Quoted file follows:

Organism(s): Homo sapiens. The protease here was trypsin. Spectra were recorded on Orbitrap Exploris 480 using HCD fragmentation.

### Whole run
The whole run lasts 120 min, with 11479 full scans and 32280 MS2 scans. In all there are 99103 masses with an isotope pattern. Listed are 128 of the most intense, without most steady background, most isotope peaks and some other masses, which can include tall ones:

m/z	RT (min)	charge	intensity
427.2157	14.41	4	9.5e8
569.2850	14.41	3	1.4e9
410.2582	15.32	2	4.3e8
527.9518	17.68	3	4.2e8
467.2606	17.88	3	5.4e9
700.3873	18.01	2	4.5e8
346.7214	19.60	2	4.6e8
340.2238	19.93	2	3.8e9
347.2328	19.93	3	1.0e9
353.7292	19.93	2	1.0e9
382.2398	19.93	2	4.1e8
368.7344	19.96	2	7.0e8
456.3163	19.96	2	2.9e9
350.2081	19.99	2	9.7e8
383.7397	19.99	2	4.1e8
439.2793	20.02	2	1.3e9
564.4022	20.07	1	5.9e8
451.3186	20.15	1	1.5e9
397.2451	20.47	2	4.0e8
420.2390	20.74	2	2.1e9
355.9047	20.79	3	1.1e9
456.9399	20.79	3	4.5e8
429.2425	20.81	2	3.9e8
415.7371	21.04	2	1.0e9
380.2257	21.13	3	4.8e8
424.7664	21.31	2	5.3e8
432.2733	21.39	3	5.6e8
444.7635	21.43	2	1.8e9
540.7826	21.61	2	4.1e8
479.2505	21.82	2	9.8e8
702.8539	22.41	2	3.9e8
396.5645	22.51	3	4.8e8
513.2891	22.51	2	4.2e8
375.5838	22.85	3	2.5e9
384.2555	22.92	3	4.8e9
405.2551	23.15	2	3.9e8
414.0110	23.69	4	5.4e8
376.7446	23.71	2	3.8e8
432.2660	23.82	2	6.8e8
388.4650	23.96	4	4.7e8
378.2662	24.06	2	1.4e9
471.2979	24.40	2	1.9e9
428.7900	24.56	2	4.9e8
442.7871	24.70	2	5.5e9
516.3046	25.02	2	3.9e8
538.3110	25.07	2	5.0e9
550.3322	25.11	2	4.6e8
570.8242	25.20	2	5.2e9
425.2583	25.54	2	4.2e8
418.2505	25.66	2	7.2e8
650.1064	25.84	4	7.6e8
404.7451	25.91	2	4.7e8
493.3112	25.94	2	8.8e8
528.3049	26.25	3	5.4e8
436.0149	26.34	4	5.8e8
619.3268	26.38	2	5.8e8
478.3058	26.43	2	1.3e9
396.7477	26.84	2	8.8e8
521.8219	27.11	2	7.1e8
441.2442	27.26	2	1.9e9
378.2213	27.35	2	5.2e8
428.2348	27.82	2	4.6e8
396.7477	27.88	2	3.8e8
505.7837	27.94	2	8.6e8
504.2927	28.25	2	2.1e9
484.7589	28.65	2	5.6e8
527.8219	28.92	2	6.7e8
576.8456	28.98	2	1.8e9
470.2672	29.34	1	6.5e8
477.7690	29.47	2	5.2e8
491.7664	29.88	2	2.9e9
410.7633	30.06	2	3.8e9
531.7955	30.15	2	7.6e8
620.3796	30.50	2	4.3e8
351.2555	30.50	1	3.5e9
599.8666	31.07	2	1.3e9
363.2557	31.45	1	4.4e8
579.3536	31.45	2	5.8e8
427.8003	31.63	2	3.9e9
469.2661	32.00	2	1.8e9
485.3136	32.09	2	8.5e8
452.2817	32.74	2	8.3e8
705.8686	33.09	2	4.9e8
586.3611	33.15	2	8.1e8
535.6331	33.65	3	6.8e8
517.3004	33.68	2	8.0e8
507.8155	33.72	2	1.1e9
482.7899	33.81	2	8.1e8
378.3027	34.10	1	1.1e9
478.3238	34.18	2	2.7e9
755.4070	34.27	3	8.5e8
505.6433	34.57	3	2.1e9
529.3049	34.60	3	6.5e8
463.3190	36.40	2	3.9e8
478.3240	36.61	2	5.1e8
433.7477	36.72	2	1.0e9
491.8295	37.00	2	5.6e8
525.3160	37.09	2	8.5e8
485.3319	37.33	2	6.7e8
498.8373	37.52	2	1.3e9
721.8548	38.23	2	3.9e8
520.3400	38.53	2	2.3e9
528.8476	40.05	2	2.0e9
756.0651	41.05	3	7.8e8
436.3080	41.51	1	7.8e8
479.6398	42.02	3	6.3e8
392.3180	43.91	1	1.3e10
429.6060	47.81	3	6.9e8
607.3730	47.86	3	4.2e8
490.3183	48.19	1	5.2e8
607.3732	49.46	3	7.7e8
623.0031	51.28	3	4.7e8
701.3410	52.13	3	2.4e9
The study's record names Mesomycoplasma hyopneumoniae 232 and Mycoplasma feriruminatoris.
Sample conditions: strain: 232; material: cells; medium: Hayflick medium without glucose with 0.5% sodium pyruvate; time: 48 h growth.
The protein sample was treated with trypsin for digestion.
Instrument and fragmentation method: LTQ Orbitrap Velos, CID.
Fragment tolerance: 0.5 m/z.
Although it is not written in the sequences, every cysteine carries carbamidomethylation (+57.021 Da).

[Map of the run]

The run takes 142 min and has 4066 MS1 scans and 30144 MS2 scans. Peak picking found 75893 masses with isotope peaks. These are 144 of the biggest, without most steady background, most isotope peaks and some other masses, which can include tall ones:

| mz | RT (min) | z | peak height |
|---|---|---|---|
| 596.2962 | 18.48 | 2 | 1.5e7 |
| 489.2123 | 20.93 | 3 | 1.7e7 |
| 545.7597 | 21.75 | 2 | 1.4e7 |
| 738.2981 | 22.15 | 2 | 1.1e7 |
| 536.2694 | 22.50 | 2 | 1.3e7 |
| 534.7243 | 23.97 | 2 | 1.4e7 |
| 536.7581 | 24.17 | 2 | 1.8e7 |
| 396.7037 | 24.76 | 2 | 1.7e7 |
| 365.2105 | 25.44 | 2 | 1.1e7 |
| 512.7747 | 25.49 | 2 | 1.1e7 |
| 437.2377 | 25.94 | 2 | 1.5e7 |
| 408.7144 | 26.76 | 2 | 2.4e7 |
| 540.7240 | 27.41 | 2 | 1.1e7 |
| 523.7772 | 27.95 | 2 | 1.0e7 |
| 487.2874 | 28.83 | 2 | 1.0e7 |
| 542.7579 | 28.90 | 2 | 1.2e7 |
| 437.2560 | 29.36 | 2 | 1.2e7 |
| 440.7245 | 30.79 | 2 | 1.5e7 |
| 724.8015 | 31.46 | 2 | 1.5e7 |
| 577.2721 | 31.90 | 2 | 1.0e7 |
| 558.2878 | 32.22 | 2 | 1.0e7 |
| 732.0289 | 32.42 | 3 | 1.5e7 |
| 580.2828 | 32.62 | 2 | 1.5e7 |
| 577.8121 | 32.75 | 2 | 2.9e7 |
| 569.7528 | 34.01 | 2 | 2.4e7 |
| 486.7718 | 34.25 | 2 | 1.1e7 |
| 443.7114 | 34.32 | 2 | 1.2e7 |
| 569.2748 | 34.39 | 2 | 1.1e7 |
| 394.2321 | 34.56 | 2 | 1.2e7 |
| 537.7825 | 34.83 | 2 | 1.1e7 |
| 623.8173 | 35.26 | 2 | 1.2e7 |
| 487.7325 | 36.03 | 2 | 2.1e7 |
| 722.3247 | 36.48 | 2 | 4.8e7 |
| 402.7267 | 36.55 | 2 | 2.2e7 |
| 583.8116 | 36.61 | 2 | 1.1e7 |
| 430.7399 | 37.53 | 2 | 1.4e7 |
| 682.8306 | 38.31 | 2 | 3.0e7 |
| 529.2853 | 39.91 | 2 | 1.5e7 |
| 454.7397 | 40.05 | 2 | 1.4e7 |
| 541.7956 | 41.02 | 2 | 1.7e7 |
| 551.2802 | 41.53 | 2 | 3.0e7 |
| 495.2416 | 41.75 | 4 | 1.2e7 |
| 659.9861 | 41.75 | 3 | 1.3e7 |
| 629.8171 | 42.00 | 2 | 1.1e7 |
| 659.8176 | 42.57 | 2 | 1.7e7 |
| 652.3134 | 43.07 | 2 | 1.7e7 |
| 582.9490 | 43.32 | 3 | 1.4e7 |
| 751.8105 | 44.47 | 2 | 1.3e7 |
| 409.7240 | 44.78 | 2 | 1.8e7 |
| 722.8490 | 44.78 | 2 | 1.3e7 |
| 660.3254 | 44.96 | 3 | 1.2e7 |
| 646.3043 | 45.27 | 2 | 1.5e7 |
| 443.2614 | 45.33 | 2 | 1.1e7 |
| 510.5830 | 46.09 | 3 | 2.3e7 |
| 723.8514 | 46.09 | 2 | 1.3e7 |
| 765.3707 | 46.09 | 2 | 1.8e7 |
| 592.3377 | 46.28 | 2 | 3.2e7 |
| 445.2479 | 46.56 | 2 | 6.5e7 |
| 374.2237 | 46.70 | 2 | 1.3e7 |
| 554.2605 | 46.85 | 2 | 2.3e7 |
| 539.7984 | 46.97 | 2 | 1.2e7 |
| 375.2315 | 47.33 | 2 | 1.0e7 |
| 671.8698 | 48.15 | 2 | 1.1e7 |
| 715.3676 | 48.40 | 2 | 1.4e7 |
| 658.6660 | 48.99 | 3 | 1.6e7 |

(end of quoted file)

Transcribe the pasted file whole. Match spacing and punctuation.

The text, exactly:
Organism(s): Homo sapiens. The protease here was trypsin. Spectra were recorded on Orbitrap Exploris 480 using HCD fragmentation.

### Whole run
The whole run lasts 120 min, with 11479 full scans and 32280 MS2 scans. In all there are 99103 masses with an isotope pattern. Listed are 128 of the most intense, without most steady background, most isotope peaks and some other masses, which can include tall ones:

m/z	RT (min)	charge	intensity
427.2157	14.41	4	9.5e8
569.2850	14.41	3	1.4e9
410.2582	15.32	2	4.3e8
527.9518	17.68	3	4.2e8
467.2606	17.88	3	5.4e9
700.3873	18.01	2	4.5e8
346.7214	19.60	2	4.6e8
340.2238	19.93	2	3.8e9
347.2328	19.93	3	1.0e9
353.7292	19.93	2	1.0e9
382.2398	19.93	2	4.1e8
368.7344	19.96	2	7.0e8
456.3163	19.96	2	2.9e9
350.2081	19.99	2	9.7e8
383.7397	19.99	2	4.1e8
439.2793	20.02	2	1.3e9
564.4022	20.07	1	5.9e8
451.3186	20.15	1	1.5e9
397.2451	20.47	2	4.0e8
420.2390	20.74	2	2.1e9
355.9047	20.79	3	1.1e9
456.9399	20.79	3	4.5e8
429.2425	20.81	2	3.9e8
415.7371	21.04	2	1.0e9
380.2257	21.13	3	4.8e8
424.7664	21.31	2	5.3e8
432.2733	21.39	3	5.6e8
444.7635	21.43	2	1.8e9
540.7826	21.61	2	4.1e8
479.2505	21.82	2	9.8e8
702.8539	22.41	2	3.9e8
396.5645	22.51	3	4.8e8
513.2891	22.51	2	4.2e8
375.5838	22.85	3	2.5e9
384.2555	22.92	3	4.8e9
405.2551	23.15	2	3.9e8
414.0110	23.69	4	5.4e8
376.7446	23.71	2	3.8e8
432.2660	23.82	2	6.8e8
388.4650	23.96	4	4.7e8
378.2662	24.06	2	1.4e9
471.2979	24.40	2	1.9e9
428.7900	24.56	2	4.9e8
442.7871	24.70	2	5.5e9
516.3046	25.02	2	3.9e8
538.3110	25.07	2	5.0e9
550.3322	25.11	2	4.6e8
570.8242	25.20	2	5.2e9
425.2583	25.54	2	4.2e8
418.2505	25.66	2	7.2e8
650.1064	25.84	4	7.6e8
404.7451	25.91	2	4.7e8
493.3112	25.94	2	8.8e8
528.3049	26.25	3	5.4e8
436.0149	26.34	4	5.8e8
619.3268	26.38	2	5.8e8
478.3058	26.43	2	1.3e9
396.7477	26.84	2	8.8e8
521.8219	27.11	2	7.1e8
441.2442	27.26	2	1.9e9
378.2213	27.35	2	5.2e8
428.2348	27.82	2	4.6e8
396.7477	27.88	2	3.8e8
505.7837	27.94	2	8.6e8
504.2927	28.25	2	2.1e9
484.7589	28.65	2	5.6e8
527.8219	28.92	2	6.7e8
576.8456	28.98	2	1.8e9
470.2672	29.34	1	6.5e8
477.7690	29.47	2	5.2e8
491.7664	29.88	2	2.9e9
410.7633	30.06	2	3.8e9
531.7955	30.15	2	7.6e8
620.3796	30.50	2	4.3e8
351.2555	30.50	1	3.5e9
599.8666	31.07	2	1.3e9
363.2557	31.45	1	4.4e8
579.3536	31.45	2	5.8e8
427.8003	31.63	2	3.9e9
469.2661	32.00	2	1.8e9
485.3136	32.09	2	8.5e8
452.2817	32.74	2	8.3e8
705.8686	33.09	2	4.9e8
586.3611	33.15	2	8.1e8
535.6331	33.65	3	6.8e8
517.3004	33.68	2	8.0e8
507.8155	33.72	2	1.1e9
482.7899	33.81	2	8.1e8
378.3027	34.10	1	1.1e9
478.3238	34.18	2	2.7e9
755.4070	34.27	3	8.5e8
505.6433	34.57	3	2.1e9
529.3049	34.60	3	6.5e8
463.3190	36.40	2	3.9e8
478.3240	36.61	2	5.1e8
433.7477	36.72	2	1.0e9
491.8295	37.00	2	5.6e8
525.3160	37.09	2	8.5e8
485.3319	37.33	2	6.7e8
498.8373	37.52	2	1.3e9
721.8548	38.23	2	3.9e8
520.3400	38.53	2	2.3e9
528.8476	40.05	2	2.0e9
756.0651	41.05	3	7.8e8
436.3080	41.51	1	7.8e8
479.6398	42.02	3	6.3e8
392.3180	43.91	1	1.3e10
429.6060	47.81	3	6.9e8
607.3730	47.86	3	4.2e8
490.3183	48.19	1	5.2e8
607.3732	49.46	3	7.7e8
623.0031	51.28	3	4.7e8
701.3410	52.13	3	2.4e9
The study's record names Mesomycoplasma hyopneumoniae 232 and Mycoplasma feriruminatoris.
Sample conditions: strain: 232; material: cells; medium: Hayflick medium without glucose with 0.5% sodium pyruvate; time: 48 h growth.
The protein sample was treated with trypsin for digestion.
Instrument and fragmentation method: LTQ Orbitrap Velos, CID.
Fragment tolerance: 0.5 m/z.
Although it is not written in the sequences, every cysteine carries carbamidomethylation (+57.021 Da).

[Map of the run]

The run takes 142 min and has 4066 MS1 scans and 30144 MS2 scans. Peak picking found 75893 masses with isotope peaks. These are 144 of the biggest, without most steady background, most isotope peaks and some other masses, which can include tall ones:

| mz | RT (min) | z | peak height |
|---|---|---|---|
| 596.2962 | 18.48 | 2 | 1.5e7 |
| 489.2123 | 20.93 | 3 | 1.7e7 |
| 545.7597 | 21.75 | 2 | 1.4e7 |
| 738.2981 | 22.15 | 2 | 1.1e7 |
| 536.2694 | 22.50 | 2 | 1.3e7 |
| 534.7243 | 23.97 | 2 | 1.4e7 |
| 536.7581 | 24.17 | 2 | 1.8e7 |
| 396.7037 | 24.76 | 2 | 1.7e7 |
| 365.2105 | 25.44 | 2 | 1.1e7 |
| 512.7747 | 25.49 | 2 | 1.1e7 |
| 437.2377 | 25.94 | 2 | 1.5e7 |
| 408.7144 | 26.76 | 2 | 2.4e7 |
| 540.7240 | 27.41 | 2 | 1.1e7 |
| 523.7772 | 27.95 | 2 | 1.0e7 |
| 487.2874 | 28.83 | 2 | 1.0e7 |
| 542.7579 | 28.90 | 2 | 1.2e7 |
| 437.2560 | 29.36 | 2 | 1.2e7 |
| 440.7245 | 30.79 | 2 | 1.5e7 |
| 724.8015 | 31.46 | 2 | 1.5e7 |
| 577.2721 | 31.90 | 2 | 1.0e7 |
| 558.2878 | 32.22 | 2 | 1.0e7 |
| 732.0289 | 32.42 | 3 | 1.5e7 |
| 580.2828 | 32.62 | 2 | 1.5e7 |
| 577.8121 | 32.75 | 2 | 2.9e7 |
| 569.7528 | 34.01 | 2 | 2.4e7 |
| 486.7718 | 34.25 | 2 | 1.1e7 |
| 443.7114 | 34.32 | 2 | 1.2e7 |
| 569.2748 | 34.39 | 2 | 1.1e7 |
| 394.2321 | 34.56 | 2 | 1.2e7 |
| 537.7825 | 34.83 | 2 | 1.1e7 |
| 623.8173 | 35.26 | 2 | 1.2e7 |
| 487.7325 | 36.03 | 2 | 2.1e7 |
| 722.3247 | 36.48 | 2 | 4.8e7 |
| 402.7267 | 36.55 | 2 | 2.2e7 |
| 583.8116 | 36.61 | 2 | 1.1e7 |
| 430.7399 | 37.53 | 2 | 1.4e7 |
| 682.8306 | 38.31 | 2 | 3.0e7 |
| 529.2853 | 39.91 | 2 | 1.5e7 |
| 454.7397 | 40.05 | 2 | 1.4e7 |
| 541.7956 | 41.02 | 2 | 1.7e7 |
| 551.2802 | 41.53 | 2 | 3.0e7 |
| 495.2416 | 41.75 | 4 | 1.2e7 |
| 659.9861 | 41.75 | 3 | 1.3e7 |
| 629.8171 | 42.00 | 2 | 1.1e7 |
| 659.8176 | 42.57 | 2 | 1.7e7 |
| 652.3134 | 43.07 | 2 | 1.7e7 |
| 582.9490 | 43.32 | 3 | 1.4e7 |
| 751.8105 | 44.47 | 2 | 1.3e7 |
| 409.7240 | 44.78 | 2 | 1.8e7 |
| 722.8490 | 44.78 | 2 | 1.3e7 |
| 660.3254 | 44.96 | 3 | 1.2e7 |
| 646.3043 | 45.27 | 2 | 1.5e7 |
| 443.2614 | 45.33 | 2 | 1.1e7 |
| 510.5830 | 46.09 | 3 | 2.3e7 |
| 723.8514 | 46.09 | 2 | 1.3e7 |
| 765.3707 | 46.09 | 2 | 1.8e7 |
| 592.3377 | 46.28 | 2 | 3.2e7 |
| 445.2479 | 46.56 | 2 | 6.5e7 |
| 374.2237 | 46.70 | 2 | 1.3e7 |
| 554.2605 | 46.85 | 2 | 2.3e7 |
| 539.7984 | 46.97 | 2 | 1.2e7 |
| 375.2315 | 47.33 | 2 | 1.0e7 |
| 671.8698 | 48.15 | 2 | 1.1e7 |
| 715.3676 | 48.40 | 2 | 1.4e7 |
| 658.6660 | 48.99 | 3 | 1.6e7 |